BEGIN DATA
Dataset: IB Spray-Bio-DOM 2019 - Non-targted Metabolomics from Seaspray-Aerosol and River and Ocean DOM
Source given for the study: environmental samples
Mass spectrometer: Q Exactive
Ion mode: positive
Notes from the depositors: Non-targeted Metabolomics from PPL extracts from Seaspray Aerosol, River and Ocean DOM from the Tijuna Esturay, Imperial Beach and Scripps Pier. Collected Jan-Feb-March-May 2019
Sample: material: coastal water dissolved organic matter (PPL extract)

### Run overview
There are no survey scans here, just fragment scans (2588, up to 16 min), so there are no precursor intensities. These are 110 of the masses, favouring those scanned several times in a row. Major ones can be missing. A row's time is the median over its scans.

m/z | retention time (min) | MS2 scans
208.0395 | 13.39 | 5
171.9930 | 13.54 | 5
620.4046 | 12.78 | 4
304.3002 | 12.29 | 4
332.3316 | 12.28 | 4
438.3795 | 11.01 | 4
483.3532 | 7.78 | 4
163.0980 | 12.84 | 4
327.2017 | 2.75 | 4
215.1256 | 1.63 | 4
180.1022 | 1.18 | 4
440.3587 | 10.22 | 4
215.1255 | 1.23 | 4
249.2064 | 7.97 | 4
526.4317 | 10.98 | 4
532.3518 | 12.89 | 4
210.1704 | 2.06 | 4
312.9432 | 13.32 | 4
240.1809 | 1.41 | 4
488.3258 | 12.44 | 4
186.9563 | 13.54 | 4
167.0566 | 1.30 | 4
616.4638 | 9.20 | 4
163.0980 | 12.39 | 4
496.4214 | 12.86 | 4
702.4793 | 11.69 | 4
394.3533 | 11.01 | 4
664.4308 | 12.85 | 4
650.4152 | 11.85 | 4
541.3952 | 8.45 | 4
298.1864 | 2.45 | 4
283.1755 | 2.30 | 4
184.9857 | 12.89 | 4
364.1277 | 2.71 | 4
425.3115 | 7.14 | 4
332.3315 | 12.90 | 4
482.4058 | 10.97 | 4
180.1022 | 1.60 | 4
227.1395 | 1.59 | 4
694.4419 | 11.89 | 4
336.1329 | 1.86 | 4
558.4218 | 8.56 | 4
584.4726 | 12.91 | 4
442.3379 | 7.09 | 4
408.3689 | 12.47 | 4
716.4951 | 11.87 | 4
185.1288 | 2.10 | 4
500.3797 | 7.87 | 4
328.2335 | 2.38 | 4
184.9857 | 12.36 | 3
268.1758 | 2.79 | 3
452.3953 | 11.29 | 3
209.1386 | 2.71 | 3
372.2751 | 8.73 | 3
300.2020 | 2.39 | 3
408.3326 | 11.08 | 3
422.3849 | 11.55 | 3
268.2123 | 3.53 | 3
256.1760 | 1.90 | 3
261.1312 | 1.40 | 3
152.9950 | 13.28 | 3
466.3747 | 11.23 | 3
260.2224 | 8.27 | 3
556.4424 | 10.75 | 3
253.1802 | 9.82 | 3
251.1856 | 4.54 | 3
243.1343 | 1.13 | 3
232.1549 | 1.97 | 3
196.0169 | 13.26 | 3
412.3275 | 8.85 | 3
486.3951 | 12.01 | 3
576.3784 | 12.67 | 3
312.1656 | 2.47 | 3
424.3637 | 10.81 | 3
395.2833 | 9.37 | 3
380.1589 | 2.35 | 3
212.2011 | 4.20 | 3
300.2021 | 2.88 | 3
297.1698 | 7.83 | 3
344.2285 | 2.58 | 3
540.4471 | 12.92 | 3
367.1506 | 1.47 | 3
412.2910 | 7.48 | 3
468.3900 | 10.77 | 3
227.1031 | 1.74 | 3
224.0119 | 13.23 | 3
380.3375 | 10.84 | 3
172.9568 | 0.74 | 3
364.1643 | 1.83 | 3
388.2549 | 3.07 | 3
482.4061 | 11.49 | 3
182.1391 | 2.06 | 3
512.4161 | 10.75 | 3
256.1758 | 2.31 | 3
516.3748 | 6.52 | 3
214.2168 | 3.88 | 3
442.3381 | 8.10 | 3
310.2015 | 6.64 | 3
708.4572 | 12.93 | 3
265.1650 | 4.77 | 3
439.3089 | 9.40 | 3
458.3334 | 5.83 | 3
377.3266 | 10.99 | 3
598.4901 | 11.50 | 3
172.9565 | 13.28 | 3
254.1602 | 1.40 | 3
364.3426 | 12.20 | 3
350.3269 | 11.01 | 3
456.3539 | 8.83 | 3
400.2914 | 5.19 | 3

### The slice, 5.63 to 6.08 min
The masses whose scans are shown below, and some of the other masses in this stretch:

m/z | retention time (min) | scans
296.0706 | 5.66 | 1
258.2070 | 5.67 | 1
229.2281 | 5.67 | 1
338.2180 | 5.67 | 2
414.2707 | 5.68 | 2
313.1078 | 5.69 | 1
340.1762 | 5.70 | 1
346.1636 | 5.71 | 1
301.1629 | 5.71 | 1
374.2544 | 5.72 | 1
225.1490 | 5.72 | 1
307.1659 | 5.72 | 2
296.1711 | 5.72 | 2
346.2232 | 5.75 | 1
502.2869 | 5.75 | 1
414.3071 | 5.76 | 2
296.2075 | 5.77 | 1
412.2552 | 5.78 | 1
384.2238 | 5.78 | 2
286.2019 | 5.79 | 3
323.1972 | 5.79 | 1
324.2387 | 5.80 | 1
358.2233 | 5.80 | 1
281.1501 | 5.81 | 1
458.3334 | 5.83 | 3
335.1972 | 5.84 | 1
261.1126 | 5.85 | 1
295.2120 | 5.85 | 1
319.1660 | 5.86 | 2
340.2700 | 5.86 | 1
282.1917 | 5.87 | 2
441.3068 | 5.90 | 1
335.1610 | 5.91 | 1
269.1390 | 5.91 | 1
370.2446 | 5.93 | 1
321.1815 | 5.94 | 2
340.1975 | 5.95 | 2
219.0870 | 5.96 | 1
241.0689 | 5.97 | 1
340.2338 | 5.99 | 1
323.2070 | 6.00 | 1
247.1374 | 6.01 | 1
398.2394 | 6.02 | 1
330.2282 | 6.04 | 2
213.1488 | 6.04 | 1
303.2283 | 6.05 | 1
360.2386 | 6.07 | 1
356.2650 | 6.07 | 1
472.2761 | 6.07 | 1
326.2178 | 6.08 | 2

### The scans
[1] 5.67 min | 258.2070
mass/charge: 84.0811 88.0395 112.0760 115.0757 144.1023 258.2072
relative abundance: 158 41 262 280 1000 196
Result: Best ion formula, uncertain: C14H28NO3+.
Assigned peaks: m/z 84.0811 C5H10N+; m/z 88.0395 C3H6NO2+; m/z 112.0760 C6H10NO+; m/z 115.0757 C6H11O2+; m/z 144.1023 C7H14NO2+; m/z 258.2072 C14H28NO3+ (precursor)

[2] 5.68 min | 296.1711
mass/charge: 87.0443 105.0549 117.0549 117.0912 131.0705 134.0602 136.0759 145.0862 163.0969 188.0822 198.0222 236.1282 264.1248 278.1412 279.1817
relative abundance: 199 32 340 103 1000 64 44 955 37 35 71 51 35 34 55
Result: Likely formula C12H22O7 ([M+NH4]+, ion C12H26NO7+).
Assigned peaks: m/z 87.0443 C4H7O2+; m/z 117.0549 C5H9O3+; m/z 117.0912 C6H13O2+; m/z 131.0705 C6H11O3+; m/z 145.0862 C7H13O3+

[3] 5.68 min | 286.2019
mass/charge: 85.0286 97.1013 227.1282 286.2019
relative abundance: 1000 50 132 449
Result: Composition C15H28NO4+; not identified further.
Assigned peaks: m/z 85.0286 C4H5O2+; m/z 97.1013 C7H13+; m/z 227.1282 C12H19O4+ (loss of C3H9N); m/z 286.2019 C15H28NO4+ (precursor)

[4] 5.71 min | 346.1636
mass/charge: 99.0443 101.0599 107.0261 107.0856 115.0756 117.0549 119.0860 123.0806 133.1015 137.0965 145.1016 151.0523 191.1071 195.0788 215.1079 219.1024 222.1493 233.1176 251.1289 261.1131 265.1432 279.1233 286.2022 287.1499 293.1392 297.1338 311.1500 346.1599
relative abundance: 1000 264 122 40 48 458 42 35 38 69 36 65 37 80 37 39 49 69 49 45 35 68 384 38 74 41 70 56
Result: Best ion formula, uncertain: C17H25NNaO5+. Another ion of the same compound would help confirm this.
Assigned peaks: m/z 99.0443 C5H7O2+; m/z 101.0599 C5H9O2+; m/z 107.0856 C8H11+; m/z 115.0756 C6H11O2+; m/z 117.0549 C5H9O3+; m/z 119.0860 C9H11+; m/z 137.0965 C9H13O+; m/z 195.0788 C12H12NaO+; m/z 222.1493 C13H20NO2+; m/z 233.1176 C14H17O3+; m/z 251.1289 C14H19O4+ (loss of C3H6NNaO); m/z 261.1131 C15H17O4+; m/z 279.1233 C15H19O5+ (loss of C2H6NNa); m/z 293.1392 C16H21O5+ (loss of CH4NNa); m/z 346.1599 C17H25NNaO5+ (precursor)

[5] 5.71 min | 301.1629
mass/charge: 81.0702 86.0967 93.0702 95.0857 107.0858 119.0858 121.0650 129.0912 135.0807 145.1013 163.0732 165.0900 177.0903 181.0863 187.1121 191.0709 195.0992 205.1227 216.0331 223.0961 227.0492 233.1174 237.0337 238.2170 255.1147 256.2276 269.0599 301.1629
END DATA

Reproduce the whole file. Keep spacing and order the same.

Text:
Dataset: IB Spray-Bio-DOM 2019 - Non-targted Metabolomics from Seaspray-Aerosol and River and Ocean DOM
Source given for the study: environmental samples
Mass spectrometer: Q Exactive
Ion mode: positive
Notes from the depositors: Non-targeted Metabolomics from PPL extracts from Seaspray Aerosol, River and Ocean DOM from the Tijuna Esturay, Imperial Beach and Scripps Pier. Collected Jan-Feb-March-May 2019
Sample: material: coastal water dissolved organic matter (PPL extract)

### Run overview
There are no survey scans here, just fragment scans (2588, up to 16 min), so there are no precursor intensities. These are 110 of the masses, favouring those scanned several times in a row. Major ones can be missing. A row's time is the median over its scans.

m/z | retention time (min) | MS2 scans
208.0395 | 13.39 | 5
171.9930 | 13.54 | 5
620.4046 | 12.78 | 4
304.3002 | 12.29 | 4
332.3316 | 12.28 | 4
438.3795 | 11.01 | 4
483.3532 | 7.78 | 4
163.0980 | 12.84 | 4
327.2017 | 2.75 | 4
215.1256 | 1.63 | 4
180.1022 | 1.18 | 4
440.3587 | 10.22 | 4
215.1255 | 1.23 | 4
249.2064 | 7.97 | 4
526.4317 | 10.98 | 4
532.3518 | 12.89 | 4
210.1704 | 2.06 | 4
312.9432 | 13.32 | 4
240.1809 | 1.41 | 4
488.3258 | 12.44 | 4
186.9563 | 13.54 | 4
167.0566 | 1.30 | 4
616.4638 | 9.20 | 4
163.0980 | 12.39 | 4
496.4214 | 12.86 | 4
702.4793 | 11.69 | 4
394.3533 | 11.01 | 4
664.4308 | 12.85 | 4
650.4152 | 11.85 | 4
541.3952 | 8.45 | 4
298.1864 | 2.45 | 4
283.1755 | 2.30 | 4
184.9857 | 12.89 | 4
364.1277 | 2.71 | 4
425.3115 | 7.14 | 4
332.3315 | 12.90 | 4
482.4058 | 10.97 | 4
180.1022 | 1.60 | 4
227.1395 | 1.59 | 4
694.4419 | 11.89 | 4
336.1329 | 1.86 | 4
558.4218 | 8.56 | 4
584.4726 | 12.91 | 4
442.3379 | 7.09 | 4
408.3689 | 12.47 | 4
716.4951 | 11.87 | 4
185.1288 | 2.10 | 4
500.3797 | 7.87 | 4
328.2335 | 2.38 | 4
184.9857 | 12.36 | 3
268.1758 | 2.79 | 3
452.3953 | 11.29 | 3
209.1386 | 2.71 | 3
372.2751 | 8.73 | 3
300.2020 | 2.39 | 3
408.3326 | 11.08 | 3
422.3849 | 11.55 | 3
268.2123 | 3.53 | 3
256.1760 | 1.90 | 3
261.1312 | 1.40 | 3
152.9950 | 13.28 | 3
466.3747 | 11.23 | 3
260.2224 | 8.27 | 3
556.4424 | 10.75 | 3
253.1802 | 9.82 | 3
251.1856 | 4.54 | 3
243.1343 | 1.13 | 3
232.1549 | 1.97 | 3
196.0169 | 13.26 | 3
412.3275 | 8.85 | 3
486.3951 | 12.01 | 3
576.3784 | 12.67 | 3
312.1656 | 2.47 | 3
424.3637 | 10.81 | 3
395.2833 | 9.37 | 3
380.1589 | 2.35 | 3
212.2011 | 4.20 | 3
300.2021 | 2.88 | 3
297.1698 | 7.83 | 3
344.2285 | 2.58 | 3
540.4471 | 12.92 | 3
367.1506 | 1.47 | 3
412.2910 | 7.48 | 3
468.3900 | 10.77 | 3
227.1031 | 1.74 | 3
224.0119 | 13.23 | 3
380.3375 | 10.84 | 3
172.9568 | 0.74 | 3
364.1643 | 1.83 | 3
388.2549 | 3.07 | 3
482.4061 | 11.49 | 3
182.1391 | 2.06 | 3
512.4161 | 10.75 | 3
256.1758 | 2.31 | 3
516.3748 | 6.52 | 3
214.2168 | 3.88 | 3
442.3381 | 8.10 | 3
310.2015 | 6.64 | 3
708.4572 | 12.93 | 3
265.1650 | 4.77 | 3
439.3089 | 9.40 | 3
458.3334 | 5.83 | 3
377.3266 | 10.99 | 3
598.4901 | 11.50 | 3
172.9565 | 13.28 | 3
254.1602 | 1.40 | 3
364.3426 | 12.20 | 3
350.3269 | 11.01 | 3
456.3539 | 8.83 | 3
400.2914 | 5.19 | 3

### The slice, 5.63 to 6.08 min
The masses whose scans are shown below, and some of the other masses in this stretch:

m/z | retention time (min) | scans
296.0706 | 5.66 | 1
258.2070 | 5.67 | 1
229.2281 | 5.67 | 1
338.2180 | 5.67 | 2
414.2707 | 5.68 | 2
313.1078 | 5.69 | 1
340.1762 | 5.70 | 1
346.1636 | 5.71 | 1
301.1629 | 5.71 | 1
374.2544 | 5.72 | 1
225.1490 | 5.72 | 1
307.1659 | 5.72 | 2
296.1711 | 5.72 | 2
346.2232 | 5.75 | 1
502.2869 | 5.75 | 1
414.3071 | 5.76 | 2
296.2075 | 5.77 | 1
412.2552 | 5.78 | 1
384.2238 | 5.78 | 2
286.2019 | 5.79 | 3
323.1972 | 5.79 | 1
324.2387 | 5.80 | 1
358.2233 | 5.80 | 1
281.1501 | 5.81 | 1
458.3334 | 5.83 | 3
335.1972 | 5.84 | 1
261.1126 | 5.85 | 1
295.2120 | 5.85 | 1
319.1660 | 5.86 | 2
340.2700 | 5.86 | 1
282.1917 | 5.87 | 2
441.3068 | 5.90 | 1
335.1610 | 5.91 | 1
269.1390 | 5.91 | 1
370.2446 | 5.93 | 1
321.1815 | 5.94 | 2
340.1975 | 5.95 | 2
219.0870 | 5.96 | 1
241.0689 | 5.97 | 1
340.2338 | 5.99 | 1
323.2070 | 6.00 | 1
247.1374 | 6.01 | 1
398.2394 | 6.02 | 1
330.2282 | 6.04 | 2
213.1488 | 6.04 | 1
303.2283 | 6.05 | 1
360.2386 | 6.07 | 1
356.2650 | 6.07 | 1
472.2761 | 6.07 | 1
326.2178 | 6.08 | 2

### The scans
[1] 5.67 min | 258.2070
mass/charge: 84.0811 88.0395 112.0760 115.0757 144.1023 258.2072
relative abundance: 158 41 262 280 1000 196
Result: Best ion formula, uncertain: C14H28NO3+.
Assigned peaks: m/z 84.0811 C5H10N+; m/z 88.0395 C3H6NO2+; m/z 112.0760 C6H10NO+; m/z 115.0757 C6H11O2+; m/z 144.1023 C7H14NO2+; m/z 258.2072 C14H28NO3+ (precursor)

[2] 5.68 min | 296.1711
mass/charge: 87.0443 105.0549 117.0549 117.0912 131.0705 134.0602 136.0759 145.0862 163.0969 188.0822 198.0222 236.1282 264.1248 278.1412 279.1817
relative abundance: 199 32 340 103 1000 64 44 955 37 35 71 51 35 34 55
Result: Likely formula C12H22O7 ([M+NH4]+, ion C12H26NO7+).
Assigned peaks: m/z 87.0443 C4H7O2+; m/z 117.0549 C5H9O3+; m/z 117.0912 C6H13O2+; m/z 131.0705 C6H11O3+; m/z 145.0862 C7H13O3+

[3] 5.68 min | 286.2019
mass/charge: 85.0286 97.1013 227.1282 286.2019
relative abundance: 1000 50 132 449
Result: Composition C15H28NO4+; not identified further.
Assigned peaks: m/z 85.0286 C4H5O2+; m/z 97.1013 C7H13+; m/z 227.1282 C12H19O4+ (loss of C3H9N); m/z 286.2019 C15H28NO4+ (precursor)

[4] 5.71 min | 346.1636
mass/charge: 99.0443 101.0599 107.0261 107.0856 115.0756 117.0549 119.0860 123.0806 133.1015 137.0965 145.1016 151.0523 191.1071 195.0788 215.1079 219.1024 222.1493 233.1176 251.1289 261.1131 265.1432 279.1233 286.2022 287.1499 293.1392 297.1338 311.1500 346.1599
relative abundance: 1000 264 122 40 48 458 42 35 38 69 36 65 37 80 37 39 49 69 49 45 35 68 384 38 74 41 70 56
Result: Best ion formula, uncertain: C17H25NNaO5+. Another ion of the same compound would help confirm this.
Assigned peaks: m/z 99.0443 C5H7O2+; m/z 101.0599 C5H9O2+; m/z 107.0856 C8H11+; m/z 115.0756 C6H11O2+; m/z 117.0549 C5H9O3+; m/z 119.0860 C9H11+; m/z 137.0965 C9H13O+; m/z 195.0788 C12H12NaO+; m/z 222.1493 C13H20NO2+; m/z 233.1176 C14H17O3+; m/z 251.1289 C14H19O4+ (loss of C3H6NNaO); m/z 261.1131 C15H17O4+; m/z 279.1233 C15H19O5+ (loss of C2H6NNa); m/z 293.1392 C16H21O5+ (loss of CH4NNa); m/z 346.1599 C17H25NNaO5+ (precursor)

[5] 5.71 min | 301.1629
mass/charge: 81.0702 86.0967 93.0702 95.0857 107.0858 119.0858 121.0650 129.0912 135.0807 145.1013 163.0732 165.0900 177.0903 181.0863 187.1121 191.0709 195.0992 205.1227 216.0331 223.0961 227.0492 233.1174 237.0337 238.2170 255.1147 256.2276 269.0599 301.1629